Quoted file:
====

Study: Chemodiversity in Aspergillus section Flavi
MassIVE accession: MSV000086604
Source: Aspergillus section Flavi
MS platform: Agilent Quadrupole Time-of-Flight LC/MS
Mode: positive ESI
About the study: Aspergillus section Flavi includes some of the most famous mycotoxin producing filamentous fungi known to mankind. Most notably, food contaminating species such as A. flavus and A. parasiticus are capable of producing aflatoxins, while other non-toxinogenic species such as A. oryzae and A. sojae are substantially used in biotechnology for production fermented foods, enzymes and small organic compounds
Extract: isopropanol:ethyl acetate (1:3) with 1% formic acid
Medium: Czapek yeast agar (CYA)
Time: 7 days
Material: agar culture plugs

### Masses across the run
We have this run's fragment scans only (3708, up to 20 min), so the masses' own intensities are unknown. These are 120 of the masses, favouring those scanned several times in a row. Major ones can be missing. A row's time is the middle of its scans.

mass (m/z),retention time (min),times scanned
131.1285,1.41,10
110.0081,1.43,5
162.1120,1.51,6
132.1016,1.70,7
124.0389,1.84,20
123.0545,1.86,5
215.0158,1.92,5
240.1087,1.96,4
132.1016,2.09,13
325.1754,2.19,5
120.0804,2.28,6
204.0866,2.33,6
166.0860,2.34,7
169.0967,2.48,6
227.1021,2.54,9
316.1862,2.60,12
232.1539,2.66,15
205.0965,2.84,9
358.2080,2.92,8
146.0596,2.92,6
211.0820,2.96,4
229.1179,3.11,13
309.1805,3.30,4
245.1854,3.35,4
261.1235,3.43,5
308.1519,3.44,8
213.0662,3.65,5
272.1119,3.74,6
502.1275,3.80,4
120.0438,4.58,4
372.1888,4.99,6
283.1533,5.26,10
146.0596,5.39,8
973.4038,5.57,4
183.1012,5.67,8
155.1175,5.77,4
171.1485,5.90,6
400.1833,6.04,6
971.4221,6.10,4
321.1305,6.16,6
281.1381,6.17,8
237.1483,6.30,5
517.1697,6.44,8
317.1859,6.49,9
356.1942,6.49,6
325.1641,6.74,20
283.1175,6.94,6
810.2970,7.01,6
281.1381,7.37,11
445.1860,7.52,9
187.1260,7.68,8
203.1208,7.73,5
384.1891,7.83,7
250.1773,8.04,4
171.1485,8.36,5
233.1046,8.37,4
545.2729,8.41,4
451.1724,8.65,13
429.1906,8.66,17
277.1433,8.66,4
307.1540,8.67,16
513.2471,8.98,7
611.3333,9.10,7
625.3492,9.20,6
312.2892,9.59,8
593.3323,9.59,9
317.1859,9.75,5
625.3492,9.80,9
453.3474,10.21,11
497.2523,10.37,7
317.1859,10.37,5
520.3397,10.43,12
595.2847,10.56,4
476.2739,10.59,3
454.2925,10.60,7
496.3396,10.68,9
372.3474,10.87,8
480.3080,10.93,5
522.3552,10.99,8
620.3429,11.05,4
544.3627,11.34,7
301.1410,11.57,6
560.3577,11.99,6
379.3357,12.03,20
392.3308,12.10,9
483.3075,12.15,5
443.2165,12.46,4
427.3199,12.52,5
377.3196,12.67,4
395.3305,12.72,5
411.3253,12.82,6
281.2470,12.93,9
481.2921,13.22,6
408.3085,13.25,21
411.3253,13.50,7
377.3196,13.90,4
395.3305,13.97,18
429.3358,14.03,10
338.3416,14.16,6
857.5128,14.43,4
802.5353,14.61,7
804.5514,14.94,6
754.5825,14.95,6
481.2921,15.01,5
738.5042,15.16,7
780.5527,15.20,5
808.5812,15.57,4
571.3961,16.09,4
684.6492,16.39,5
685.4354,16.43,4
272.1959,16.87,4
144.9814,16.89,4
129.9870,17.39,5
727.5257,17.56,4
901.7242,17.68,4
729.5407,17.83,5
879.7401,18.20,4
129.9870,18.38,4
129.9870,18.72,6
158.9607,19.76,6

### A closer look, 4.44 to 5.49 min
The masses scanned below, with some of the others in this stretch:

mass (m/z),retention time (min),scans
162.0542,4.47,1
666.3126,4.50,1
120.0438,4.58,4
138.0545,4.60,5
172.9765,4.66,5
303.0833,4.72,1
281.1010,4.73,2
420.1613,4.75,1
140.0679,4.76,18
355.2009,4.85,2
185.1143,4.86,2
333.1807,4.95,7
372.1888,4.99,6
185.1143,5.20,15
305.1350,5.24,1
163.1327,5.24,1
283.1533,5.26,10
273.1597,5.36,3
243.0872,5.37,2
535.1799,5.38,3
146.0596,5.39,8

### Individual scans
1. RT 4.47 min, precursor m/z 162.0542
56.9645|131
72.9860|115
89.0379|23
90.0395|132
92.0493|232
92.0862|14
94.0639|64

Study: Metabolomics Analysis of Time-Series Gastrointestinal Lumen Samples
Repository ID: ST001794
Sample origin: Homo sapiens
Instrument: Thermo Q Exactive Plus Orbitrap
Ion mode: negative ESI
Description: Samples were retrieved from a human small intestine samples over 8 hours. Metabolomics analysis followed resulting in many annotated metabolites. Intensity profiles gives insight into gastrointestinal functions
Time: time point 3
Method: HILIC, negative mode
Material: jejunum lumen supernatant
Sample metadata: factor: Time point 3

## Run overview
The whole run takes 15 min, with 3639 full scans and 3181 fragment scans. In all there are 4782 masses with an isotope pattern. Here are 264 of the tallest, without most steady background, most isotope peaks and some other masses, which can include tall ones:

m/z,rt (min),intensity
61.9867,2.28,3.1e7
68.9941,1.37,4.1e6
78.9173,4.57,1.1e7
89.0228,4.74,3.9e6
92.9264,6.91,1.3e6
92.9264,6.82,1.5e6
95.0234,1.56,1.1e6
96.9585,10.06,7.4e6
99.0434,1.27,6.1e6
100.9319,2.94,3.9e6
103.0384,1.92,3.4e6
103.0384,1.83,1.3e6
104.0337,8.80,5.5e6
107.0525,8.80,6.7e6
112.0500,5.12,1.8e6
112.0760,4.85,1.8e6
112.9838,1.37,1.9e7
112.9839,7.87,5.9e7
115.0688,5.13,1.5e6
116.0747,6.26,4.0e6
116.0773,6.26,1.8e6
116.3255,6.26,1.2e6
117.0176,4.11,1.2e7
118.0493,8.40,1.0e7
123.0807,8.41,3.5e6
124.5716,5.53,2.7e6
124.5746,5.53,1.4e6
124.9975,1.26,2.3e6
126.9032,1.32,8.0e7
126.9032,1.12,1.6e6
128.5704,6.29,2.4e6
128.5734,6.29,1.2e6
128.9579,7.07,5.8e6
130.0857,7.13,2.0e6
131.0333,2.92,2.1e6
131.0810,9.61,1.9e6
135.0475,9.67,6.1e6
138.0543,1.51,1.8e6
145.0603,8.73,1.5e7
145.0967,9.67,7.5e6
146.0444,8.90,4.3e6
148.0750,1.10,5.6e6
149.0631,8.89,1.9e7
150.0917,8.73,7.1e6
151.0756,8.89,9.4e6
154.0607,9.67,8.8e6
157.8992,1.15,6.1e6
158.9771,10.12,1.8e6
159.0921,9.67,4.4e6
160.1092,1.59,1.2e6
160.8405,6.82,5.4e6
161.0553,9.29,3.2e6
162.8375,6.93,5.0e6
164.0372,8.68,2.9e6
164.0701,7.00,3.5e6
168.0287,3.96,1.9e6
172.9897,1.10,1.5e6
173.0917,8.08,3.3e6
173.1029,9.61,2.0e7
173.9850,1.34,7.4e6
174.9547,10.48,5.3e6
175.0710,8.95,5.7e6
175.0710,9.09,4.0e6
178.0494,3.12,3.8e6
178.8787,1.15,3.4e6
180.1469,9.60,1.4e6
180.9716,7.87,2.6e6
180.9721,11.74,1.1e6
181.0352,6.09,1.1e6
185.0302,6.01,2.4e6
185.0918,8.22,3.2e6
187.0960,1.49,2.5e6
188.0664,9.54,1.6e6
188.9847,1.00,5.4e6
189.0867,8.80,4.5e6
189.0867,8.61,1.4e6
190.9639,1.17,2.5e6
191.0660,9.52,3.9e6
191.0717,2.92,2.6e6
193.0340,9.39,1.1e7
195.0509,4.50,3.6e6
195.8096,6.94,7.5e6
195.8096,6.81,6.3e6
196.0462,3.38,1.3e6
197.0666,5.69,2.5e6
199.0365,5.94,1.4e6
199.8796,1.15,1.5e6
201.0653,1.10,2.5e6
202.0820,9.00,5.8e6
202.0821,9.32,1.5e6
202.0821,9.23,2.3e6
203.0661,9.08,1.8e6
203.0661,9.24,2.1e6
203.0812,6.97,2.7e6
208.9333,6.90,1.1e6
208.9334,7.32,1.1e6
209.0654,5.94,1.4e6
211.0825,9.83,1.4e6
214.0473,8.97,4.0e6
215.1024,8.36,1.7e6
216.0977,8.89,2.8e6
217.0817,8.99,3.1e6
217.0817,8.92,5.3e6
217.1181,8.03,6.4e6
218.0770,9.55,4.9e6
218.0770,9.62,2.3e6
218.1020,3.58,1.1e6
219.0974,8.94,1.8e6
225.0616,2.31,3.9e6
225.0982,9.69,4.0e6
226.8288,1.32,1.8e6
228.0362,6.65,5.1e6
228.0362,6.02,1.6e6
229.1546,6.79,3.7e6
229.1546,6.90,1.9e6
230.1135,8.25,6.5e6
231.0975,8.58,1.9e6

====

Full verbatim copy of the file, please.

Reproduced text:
Study: Chemodiversity in Aspergillus section Flavi
MassIVE accession: MSV000086604
Source: Aspergillus section Flavi
MS platform: Agilent Quadrupole Time-of-Flight LC/MS
Mode: positive ESI
About the study: Aspergillus section Flavi includes some of the most famous mycotoxin producing filamentous fungi known to mankind. Most notably, food contaminating species such as A. flavus and A. parasiticus are capable of producing aflatoxins, while other non-toxinogenic species such as A. oryzae and A. sojae are substantially used in biotechnology for production fermented foods, enzymes and small organic compounds
Extract: isopropanol:ethyl acetate (1:3) with 1% formic acid
Medium: Czapek yeast agar (CYA)
Time: 7 days
Material: agar culture plugs

### Masses across the run
We have this run's fragment scans only (3708, up to 20 min), so the masses' own intensities are unknown. These are 120 of the masses, favouring those scanned several times in a row. Major ones can be missing. A row's time is the middle of its scans.

mass (m/z),retention time (min),times scanned
131.1285,1.41,10
110.0081,1.43,5
162.1120,1.51,6
132.1016,1.70,7
124.0389,1.84,20
123.0545,1.86,5
215.0158,1.92,5
240.1087,1.96,4
132.1016,2.09,13
325.1754,2.19,5
120.0804,2.28,6
204.0866,2.33,6
166.0860,2.34,7
169.0967,2.48,6
227.1021,2.54,9
316.1862,2.60,12
232.1539,2.66,15
205.0965,2.84,9
358.2080,2.92,8
146.0596,2.92,6
211.0820,2.96,4
229.1179,3.11,13
309.1805,3.30,4
245.1854,3.35,4
261.1235,3.43,5
308.1519,3.44,8
213.0662,3.65,5
272.1119,3.74,6
502.1275,3.80,4
120.0438,4.58,4
372.1888,4.99,6
283.1533,5.26,10
146.0596,5.39,8
973.4038,5.57,4
183.1012,5.67,8
155.1175,5.77,4
171.1485,5.90,6
400.1833,6.04,6
971.4221,6.10,4
321.1305,6.16,6
281.1381,6.17,8
237.1483,6.30,5
517.1697,6.44,8
317.1859,6.49,9
356.1942,6.49,6
325.1641,6.74,20
283.1175,6.94,6
810.2970,7.01,6
281.1381,7.37,11
445.1860,7.52,9
187.1260,7.68,8
203.1208,7.73,5
384.1891,7.83,7
250.1773,8.04,4
171.1485,8.36,5
233.1046,8.37,4
545.2729,8.41,4
451.1724,8.65,13
429.1906,8.66,17
277.1433,8.66,4
307.1540,8.67,16
513.2471,8.98,7
611.3333,9.10,7
625.3492,9.20,6
312.2892,9.59,8
593.3323,9.59,9
317.1859,9.75,5
625.3492,9.80,9
453.3474,10.21,11
497.2523,10.37,7
317.1859,10.37,5
520.3397,10.43,12
595.2847,10.56,4
476.2739,10.59,3
454.2925,10.60,7
496.3396,10.68,9
372.3474,10.87,8
480.3080,10.93,5
522.3552,10.99,8
620.3429,11.05,4
544.3627,11.34,7
301.1410,11.57,6
560.3577,11.99,6
379.3357,12.03,20
392.3308,12.10,9
483.3075,12.15,5
443.2165,12.46,4
427.3199,12.52,5
377.3196,12.67,4
395.3305,12.72,5
411.3253,12.82,6
281.2470,12.93,9
481.2921,13.22,6
408.3085,13.25,21
411.3253,13.50,7
377.3196,13.90,4
395.3305,13.97,18
429.3358,14.03,10
338.3416,14.16,6
857.5128,14.43,4
802.5353,14.61,7
804.5514,14.94,6
754.5825,14.95,6
481.2921,15.01,5
738.5042,15.16,7
780.5527,15.20,5
808.5812,15.57,4
571.3961,16.09,4
684.6492,16.39,5
685.4354,16.43,4
272.1959,16.87,4
144.9814,16.89,4
129.9870,17.39,5
727.5257,17.56,4
901.7242,17.68,4
729.5407,17.83,5
879.7401,18.20,4
129.9870,18.38,4
129.9870,18.72,6
158.9607,19.76,6

### A closer look, 4.44 to 5.49 min
The masses scanned below, with some of the others in this stretch:

mass (m/z),retention time (min),scans
162.0542,4.47,1
666.3126,4.50,1
120.0438,4.58,4
138.0545,4.60,5
172.9765,4.66,5
303.0833,4.72,1
281.1010,4.73,2
420.1613,4.75,1
140.0679,4.76,18
355.2009,4.85,2
185.1143,4.86,2
333.1807,4.95,7
372.1888,4.99,6
185.1143,5.20,15
305.1350,5.24,1
163.1327,5.24,1
283.1533,5.26,10
273.1597,5.36,3
243.0872,5.37,2
535.1799,5.38,3
146.0596,5.39,8

### Individual scans
1. RT 4.47 min, precursor m/z 162.0542
56.9645|131
72.9860|115
89.0379|23
90.0395|132
92.0493|232
92.0862|14
94.0639|64

Study: Metabolomics Analysis of Time-Series Gastrointestinal Lumen Samples
Repository ID: ST001794
Sample origin: Homo sapiens
Instrument: Thermo Q Exactive Plus Orbitrap
Ion mode: negative ESI
Description: Samples were retrieved from a human small intestine samples over 8 hours. Metabolomics analysis followed resulting in many annotated metabolites. Intensity profiles gives insight into gastrointestinal functions
Time: time point 3
Method: HILIC, negative mode
Material: jejunum lumen supernatant
Sample metadata: factor: Time point 3

## Run overview
The whole run takes 15 min, with 3639 full scans and 3181 fragment scans. In all there are 4782 masses with an isotope pattern. Here are 264 of the tallest, without most steady background, most isotope peaks and some other masses, which can include tall ones:

m/z,rt (min),intensity
61.9867,2.28,3.1e7
68.9941,1.37,4.1e6
78.9173,4.57,1.1e7
89.0228,4.74,3.9e6
92.9264,6.91,1.3e6
92.9264,6.82,1.5e6
95.0234,1.56,1.1e6
96.9585,10.06,7.4e6
99.0434,1.27,6.1e6
100.9319,2.94,3.9e6
103.0384,1.92,3.4e6
103.0384,1.83,1.3e6
104.0337,8.80,5.5e6
107.0525,8.80,6.7e6
112.0500,5.12,1.8e6
112.0760,4.85,1.8e6
112.9838,1.37,1.9e7
112.9839,7.87,5.9e7
115.0688,5.13,1.5e6
116.0747,6.26,4.0e6
116.0773,6.26,1.8e6
116.3255,6.26,1.2e6
117.0176,4.11,1.2e7
118.0493,8.40,1.0e7
123.0807,8.41,3.5e6
124.5716,5.53,2.7e6
124.5746,5.53,1.4e6
124.9975,1.26,2.3e6
126.9032,1.32,8.0e7
126.9032,1.12,1.6e6
128.5704,6.29,2.4e6
128.5734,6.29,1.2e6
128.9579,7.07,5.8e6
130.0857,7.13,2.0e6
131.0333,2.92,2.1e6
131.0810,9.61,1.9e6
135.0475,9.67,6.1e6
138.0543,1.51,1.8e6
145.0603,8.73,1.5e7
145.0967,9.67,7.5e6
146.0444,8.90,4.3e6
148.0750,1.10,5.6e6
149.0631,8.89,1.9e7
150.0917,8.73,7.1e6
151.0756,8.89,9.4e6
154.0607,9.67,8.8e6
157.8992,1.15,6.1e6
158.9771,10.12,1.8e6
159.0921,9.67,4.4e6
160.1092,1.59,1.2e6
160.8405,6.82,5.4e6
161.0553,9.29,3.2e6
162.8375,6.93,5.0e6
164.0372,8.68,2.9e6
164.0701,7.00,3.5e6
168.0287,3.96,1.9e6
172.9897,1.10,1.5e6
173.0917,8.08,3.3e6
173.1029,9.61,2.0e7
173.9850,1.34,7.4e6
174.9547,10.48,5.3e6
175.0710,8.95,5.7e6
175.0710,9.09,4.0e6
178.0494,3.12,3.8e6
178.8787,1.15,3.4e6
180.1469,9.60,1.4e6
180.9716,7.87,2.6e6
180.9721,11.74,1.1e6
181.0352,6.09,1.1e6
185.0302,6.01,2.4e6
185.0918,8.22,3.2e6
187.0960,1.49,2.5e6
188.0664,9.54,1.6e6
188.9847,1.00,5.4e6
189.0867,8.80,4.5e6
189.0867,8.61,1.4e6
190.9639,1.17,2.5e6
191.0660,9.52,3.9e6
191.0717,2.92,2.6e6
193.0340,9.39,1.1e7
195.0509,4.50,3.6e6
195.8096,6.94,7.5e6
195.8096,6.81,6.3e6
196.0462,3.38,1.3e6
197.0666,5.69,2.5e6
199.0365,5.94,1.4e6
199.8796,1.15,1.5e6
201.0653,1.10,2.5e6
202.0820,9.00,5.8e6
202.0821,9.32,1.5e6
202.0821,9.23,2.3e6
203.0661,9.08,1.8e6
203.0661,9.24,2.1e6
203.0812,6.97,2.7e6
208.9333,6.90,1.1e6
208.9334,7.32,1.1e6
209.0654,5.94,1.4e6
211.0825,9.83,1.4e6
214.0473,8.97,4.0e6
215.1024,8.36,1.7e6
216.0977,8.89,2.8e6
217.0817,8.99,3.1e6
217.0817,8.92,5.3e6
217.1181,8.03,6.4e6
218.0770,9.55,4.9e6
218.0770,9.62,2.3e6
218.1020,3.58,1.1e6
219.0974,8.94,1.8e6
225.0616,2.31,3.9e6
225.0982,9.69,4.0e6
226.8288,1.32,1.8e6
228.0362,6.65,5.1e6
228.0362,6.02,1.6e6
229.1546,6.79,3.7e6
229.1546,6.90,1.9e6
230.1135,8.25,6.5e6
231.0975,8.58,1.9e6